Anti-virus vendor Symantec Corp. has publicly acknowledged that a high-risk buffer overflow vulnerability in its AntiVirus Library could lead to code execution attacks when RAR archive files are scanned.
One day after private security researcher Alex Wheeler flagged the issue as a serious risk, Symantec issued an advisory of its own, confirming the vulnerability exists in 64 enterprise and consumer-facing products.
“Symantec is currently working to create and distribute product updates for all affected products,” the company said in a note to customers.
“To date, Symantec has not had any reports of related exploits of this vulnerability.”
The Cupertino, Calif.-based Symantec rates the risk as “high” and warned that it could lead to remote access attacks.
The company confirmed the issue was a buffer overflow in the AntiVirus component used to decompose RAR (Roshal Archive) files.
“A specially crafted RAR file could potentially cause this buffer overflow to occur and execute hostile content from the RAR file,” the advisory read.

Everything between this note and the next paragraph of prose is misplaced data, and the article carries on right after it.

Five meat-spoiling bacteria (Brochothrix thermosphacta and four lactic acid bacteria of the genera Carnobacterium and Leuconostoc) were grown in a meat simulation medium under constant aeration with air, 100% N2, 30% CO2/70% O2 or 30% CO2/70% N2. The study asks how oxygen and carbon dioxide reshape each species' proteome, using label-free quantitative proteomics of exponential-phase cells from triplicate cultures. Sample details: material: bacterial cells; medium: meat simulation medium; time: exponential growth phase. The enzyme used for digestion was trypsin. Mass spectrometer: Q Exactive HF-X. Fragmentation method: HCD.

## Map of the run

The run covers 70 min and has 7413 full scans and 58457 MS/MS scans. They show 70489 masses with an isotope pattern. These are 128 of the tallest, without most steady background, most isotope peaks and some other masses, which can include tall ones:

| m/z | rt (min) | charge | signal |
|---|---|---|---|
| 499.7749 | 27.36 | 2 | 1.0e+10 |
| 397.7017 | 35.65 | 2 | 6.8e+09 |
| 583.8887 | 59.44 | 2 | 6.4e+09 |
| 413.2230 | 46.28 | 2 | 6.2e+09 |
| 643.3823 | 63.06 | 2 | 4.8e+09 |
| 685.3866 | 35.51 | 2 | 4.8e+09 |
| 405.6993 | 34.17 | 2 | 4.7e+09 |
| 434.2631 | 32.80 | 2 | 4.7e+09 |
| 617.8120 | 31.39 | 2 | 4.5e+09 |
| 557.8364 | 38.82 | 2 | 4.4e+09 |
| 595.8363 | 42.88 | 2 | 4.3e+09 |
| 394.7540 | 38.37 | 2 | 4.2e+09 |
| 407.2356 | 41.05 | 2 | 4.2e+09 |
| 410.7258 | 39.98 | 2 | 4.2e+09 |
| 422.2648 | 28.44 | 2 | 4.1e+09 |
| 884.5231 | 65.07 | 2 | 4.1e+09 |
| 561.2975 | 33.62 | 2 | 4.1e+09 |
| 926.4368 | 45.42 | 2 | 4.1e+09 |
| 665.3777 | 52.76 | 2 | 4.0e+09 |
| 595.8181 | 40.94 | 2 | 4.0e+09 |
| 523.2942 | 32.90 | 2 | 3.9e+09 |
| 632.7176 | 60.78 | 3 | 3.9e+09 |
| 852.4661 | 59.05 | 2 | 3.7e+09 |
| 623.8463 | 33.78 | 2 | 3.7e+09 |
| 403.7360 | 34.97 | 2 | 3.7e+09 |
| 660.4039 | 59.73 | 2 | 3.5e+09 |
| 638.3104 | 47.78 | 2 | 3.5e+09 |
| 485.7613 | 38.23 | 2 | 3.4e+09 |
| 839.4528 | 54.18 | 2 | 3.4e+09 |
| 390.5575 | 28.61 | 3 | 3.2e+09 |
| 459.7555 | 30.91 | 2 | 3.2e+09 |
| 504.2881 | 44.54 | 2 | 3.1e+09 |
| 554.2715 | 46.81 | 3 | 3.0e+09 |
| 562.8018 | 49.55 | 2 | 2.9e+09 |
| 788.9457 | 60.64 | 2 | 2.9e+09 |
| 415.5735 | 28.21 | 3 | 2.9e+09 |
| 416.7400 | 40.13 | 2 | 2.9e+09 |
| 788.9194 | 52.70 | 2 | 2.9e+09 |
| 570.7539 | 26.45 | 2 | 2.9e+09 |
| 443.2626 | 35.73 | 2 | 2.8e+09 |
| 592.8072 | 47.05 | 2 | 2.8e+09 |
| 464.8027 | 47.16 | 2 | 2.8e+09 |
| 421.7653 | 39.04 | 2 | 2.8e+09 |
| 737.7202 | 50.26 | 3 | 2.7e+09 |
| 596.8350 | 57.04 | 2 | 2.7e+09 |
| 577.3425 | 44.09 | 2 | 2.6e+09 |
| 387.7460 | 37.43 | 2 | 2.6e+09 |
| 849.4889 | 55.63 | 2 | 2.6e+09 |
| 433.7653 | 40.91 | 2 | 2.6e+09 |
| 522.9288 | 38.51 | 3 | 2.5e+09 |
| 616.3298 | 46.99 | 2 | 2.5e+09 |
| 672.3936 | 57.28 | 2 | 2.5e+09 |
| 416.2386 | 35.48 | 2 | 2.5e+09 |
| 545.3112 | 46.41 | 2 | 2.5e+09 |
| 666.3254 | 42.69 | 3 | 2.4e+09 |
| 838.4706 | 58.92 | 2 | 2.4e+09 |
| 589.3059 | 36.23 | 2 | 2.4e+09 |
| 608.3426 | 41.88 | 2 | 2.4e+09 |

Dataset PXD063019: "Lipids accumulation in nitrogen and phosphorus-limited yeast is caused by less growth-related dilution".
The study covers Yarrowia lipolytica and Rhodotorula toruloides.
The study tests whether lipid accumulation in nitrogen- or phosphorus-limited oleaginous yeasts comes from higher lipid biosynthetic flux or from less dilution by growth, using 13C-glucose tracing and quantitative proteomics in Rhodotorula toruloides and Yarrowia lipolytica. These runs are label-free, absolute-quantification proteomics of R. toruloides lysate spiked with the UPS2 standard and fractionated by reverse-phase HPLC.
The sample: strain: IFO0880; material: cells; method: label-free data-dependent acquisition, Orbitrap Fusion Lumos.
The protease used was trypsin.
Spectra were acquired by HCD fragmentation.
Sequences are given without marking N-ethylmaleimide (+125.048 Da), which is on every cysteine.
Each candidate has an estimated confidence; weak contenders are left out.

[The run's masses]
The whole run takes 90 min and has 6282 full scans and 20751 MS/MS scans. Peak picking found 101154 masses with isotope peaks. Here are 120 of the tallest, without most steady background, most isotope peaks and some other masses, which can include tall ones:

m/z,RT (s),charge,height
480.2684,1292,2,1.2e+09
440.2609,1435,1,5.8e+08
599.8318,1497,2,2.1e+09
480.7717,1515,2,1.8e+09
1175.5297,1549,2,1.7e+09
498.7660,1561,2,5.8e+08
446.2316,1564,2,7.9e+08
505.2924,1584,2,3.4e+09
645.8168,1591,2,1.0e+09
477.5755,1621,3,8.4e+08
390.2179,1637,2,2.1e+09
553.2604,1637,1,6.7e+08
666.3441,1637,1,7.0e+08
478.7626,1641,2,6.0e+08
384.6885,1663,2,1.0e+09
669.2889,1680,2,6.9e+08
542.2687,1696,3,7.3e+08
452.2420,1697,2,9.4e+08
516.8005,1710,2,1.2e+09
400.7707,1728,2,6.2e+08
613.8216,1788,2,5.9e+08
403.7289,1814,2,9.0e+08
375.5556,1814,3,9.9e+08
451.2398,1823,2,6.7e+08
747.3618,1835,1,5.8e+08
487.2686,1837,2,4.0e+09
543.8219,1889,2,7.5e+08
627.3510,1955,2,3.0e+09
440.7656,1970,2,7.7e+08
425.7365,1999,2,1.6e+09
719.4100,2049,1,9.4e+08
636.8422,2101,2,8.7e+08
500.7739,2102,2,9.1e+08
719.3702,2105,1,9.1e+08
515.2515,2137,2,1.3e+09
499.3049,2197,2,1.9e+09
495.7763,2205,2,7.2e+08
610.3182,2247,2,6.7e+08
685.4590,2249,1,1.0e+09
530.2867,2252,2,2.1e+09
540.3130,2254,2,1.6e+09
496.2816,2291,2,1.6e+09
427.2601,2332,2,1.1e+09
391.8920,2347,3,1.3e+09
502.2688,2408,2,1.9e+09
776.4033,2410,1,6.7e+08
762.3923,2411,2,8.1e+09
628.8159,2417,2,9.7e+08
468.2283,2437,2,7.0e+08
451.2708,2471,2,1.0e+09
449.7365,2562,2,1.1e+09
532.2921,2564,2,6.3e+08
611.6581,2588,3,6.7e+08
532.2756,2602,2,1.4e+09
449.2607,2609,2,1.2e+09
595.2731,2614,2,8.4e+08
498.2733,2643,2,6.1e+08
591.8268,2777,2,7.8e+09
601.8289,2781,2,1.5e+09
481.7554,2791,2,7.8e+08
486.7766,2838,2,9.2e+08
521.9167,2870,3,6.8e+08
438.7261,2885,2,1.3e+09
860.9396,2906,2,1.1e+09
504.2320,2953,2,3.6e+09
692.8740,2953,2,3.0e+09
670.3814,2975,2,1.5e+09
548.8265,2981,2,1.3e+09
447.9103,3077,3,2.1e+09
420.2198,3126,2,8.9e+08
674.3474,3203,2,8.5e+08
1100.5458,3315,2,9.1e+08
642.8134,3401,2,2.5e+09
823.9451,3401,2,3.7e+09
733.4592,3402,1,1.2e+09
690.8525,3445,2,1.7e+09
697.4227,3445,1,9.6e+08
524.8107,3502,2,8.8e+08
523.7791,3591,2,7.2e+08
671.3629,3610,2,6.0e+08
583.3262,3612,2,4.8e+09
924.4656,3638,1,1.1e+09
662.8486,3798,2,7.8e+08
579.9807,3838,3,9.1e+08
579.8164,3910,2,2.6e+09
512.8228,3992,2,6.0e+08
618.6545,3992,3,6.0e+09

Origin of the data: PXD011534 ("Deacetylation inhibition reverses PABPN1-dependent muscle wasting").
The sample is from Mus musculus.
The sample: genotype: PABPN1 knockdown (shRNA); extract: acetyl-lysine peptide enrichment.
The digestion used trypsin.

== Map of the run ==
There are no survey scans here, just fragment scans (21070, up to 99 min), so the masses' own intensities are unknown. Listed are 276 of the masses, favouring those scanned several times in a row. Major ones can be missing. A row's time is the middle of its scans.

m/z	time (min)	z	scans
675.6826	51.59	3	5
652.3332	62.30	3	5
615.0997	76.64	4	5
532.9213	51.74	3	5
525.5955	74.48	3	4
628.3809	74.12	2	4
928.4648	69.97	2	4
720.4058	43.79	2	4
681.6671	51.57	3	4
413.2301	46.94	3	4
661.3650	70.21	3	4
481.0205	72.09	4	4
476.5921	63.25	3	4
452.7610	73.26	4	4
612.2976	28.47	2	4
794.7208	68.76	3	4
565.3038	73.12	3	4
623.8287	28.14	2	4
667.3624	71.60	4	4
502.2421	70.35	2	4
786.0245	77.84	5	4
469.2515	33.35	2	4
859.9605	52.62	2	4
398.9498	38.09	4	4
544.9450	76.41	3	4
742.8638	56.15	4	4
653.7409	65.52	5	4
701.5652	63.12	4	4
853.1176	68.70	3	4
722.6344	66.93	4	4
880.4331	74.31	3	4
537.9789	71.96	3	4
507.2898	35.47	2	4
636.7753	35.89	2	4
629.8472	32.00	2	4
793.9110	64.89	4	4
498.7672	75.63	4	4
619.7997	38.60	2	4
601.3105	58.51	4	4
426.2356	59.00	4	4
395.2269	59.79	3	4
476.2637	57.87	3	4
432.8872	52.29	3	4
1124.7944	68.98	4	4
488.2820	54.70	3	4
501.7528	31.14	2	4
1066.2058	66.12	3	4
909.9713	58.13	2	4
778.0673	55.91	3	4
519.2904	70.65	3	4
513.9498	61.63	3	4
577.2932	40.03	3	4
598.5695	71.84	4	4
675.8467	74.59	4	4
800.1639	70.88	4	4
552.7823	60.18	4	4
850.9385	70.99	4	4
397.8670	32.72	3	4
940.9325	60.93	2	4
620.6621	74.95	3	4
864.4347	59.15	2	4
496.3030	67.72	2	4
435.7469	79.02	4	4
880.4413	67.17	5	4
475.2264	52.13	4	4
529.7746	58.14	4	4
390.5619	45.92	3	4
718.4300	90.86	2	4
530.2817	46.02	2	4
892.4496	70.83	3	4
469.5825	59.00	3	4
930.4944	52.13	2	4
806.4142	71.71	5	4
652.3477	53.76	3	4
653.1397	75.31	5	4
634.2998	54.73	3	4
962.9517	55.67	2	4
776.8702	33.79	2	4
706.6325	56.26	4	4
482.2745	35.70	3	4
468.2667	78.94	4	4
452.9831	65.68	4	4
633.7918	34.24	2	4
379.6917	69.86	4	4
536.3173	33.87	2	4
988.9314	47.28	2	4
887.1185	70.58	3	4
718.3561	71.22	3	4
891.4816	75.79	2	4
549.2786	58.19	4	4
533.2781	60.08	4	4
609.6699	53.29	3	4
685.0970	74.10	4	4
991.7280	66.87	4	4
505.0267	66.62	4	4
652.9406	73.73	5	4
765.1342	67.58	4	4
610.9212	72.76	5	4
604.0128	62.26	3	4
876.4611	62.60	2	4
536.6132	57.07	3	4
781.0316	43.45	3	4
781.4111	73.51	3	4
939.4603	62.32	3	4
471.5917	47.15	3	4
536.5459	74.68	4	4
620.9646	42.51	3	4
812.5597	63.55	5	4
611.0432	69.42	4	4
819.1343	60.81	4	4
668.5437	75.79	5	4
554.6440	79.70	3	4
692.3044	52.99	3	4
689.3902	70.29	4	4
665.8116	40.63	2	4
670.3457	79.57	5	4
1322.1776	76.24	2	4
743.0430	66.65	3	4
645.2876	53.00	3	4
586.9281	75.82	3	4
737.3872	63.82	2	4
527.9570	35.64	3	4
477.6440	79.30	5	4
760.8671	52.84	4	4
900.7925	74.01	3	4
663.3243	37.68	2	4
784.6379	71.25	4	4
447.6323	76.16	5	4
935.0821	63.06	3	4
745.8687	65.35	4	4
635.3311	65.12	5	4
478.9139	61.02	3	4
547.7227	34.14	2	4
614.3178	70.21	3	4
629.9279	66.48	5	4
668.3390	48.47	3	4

A long list of vulnerable products include enterprise class products Norton AntiVirus for Microsoft Exchange, Symantec AntiVirus/Filtering for Domino NT, Symantec AntiVirus for SMTP, Symantec BrightMail AntiSpam and Symantec AntiVirus Corporate Edition.
The bug also affects 15 consumer products, including the widely deployed Symantec Norton AntiVirus, Symantec Norton Internet Security Professional, Norton Personal Firewall and Symantec Norton Internet Security for Macintosh.
To mitigate the risk before patches are ready, Symantec has posted an AntiVirus based protection signature to LiveUpdate to provide “heuristic detection” for potential exploits.
The update is available through LiveUpdate to all desktop, server and gateway product versions of products and appliances that contain the decomposer RAR archive hole.
“Symantec strongly recommends that customers immediately ensure their products are up-to-date to protect against possible threats.”
In a published advisory, Wheeler said the vulnerability is the result of unchecked 16-bit length fields in RAR sub-block header types.
“An attacker may craft a sub-block header to overwrite heap memory with user controlled file data to execute arbitrary code. Successful attack will yield system/root-level privileges and is available through e-mail without user interaction,” he explained.
Wheeler recommends that users disable the scanning of RAR compressed files, including RAR self-extracting files.
The RAR file format is commonly used for data compression and archiving and is popular among users looking to compress very large music and video files.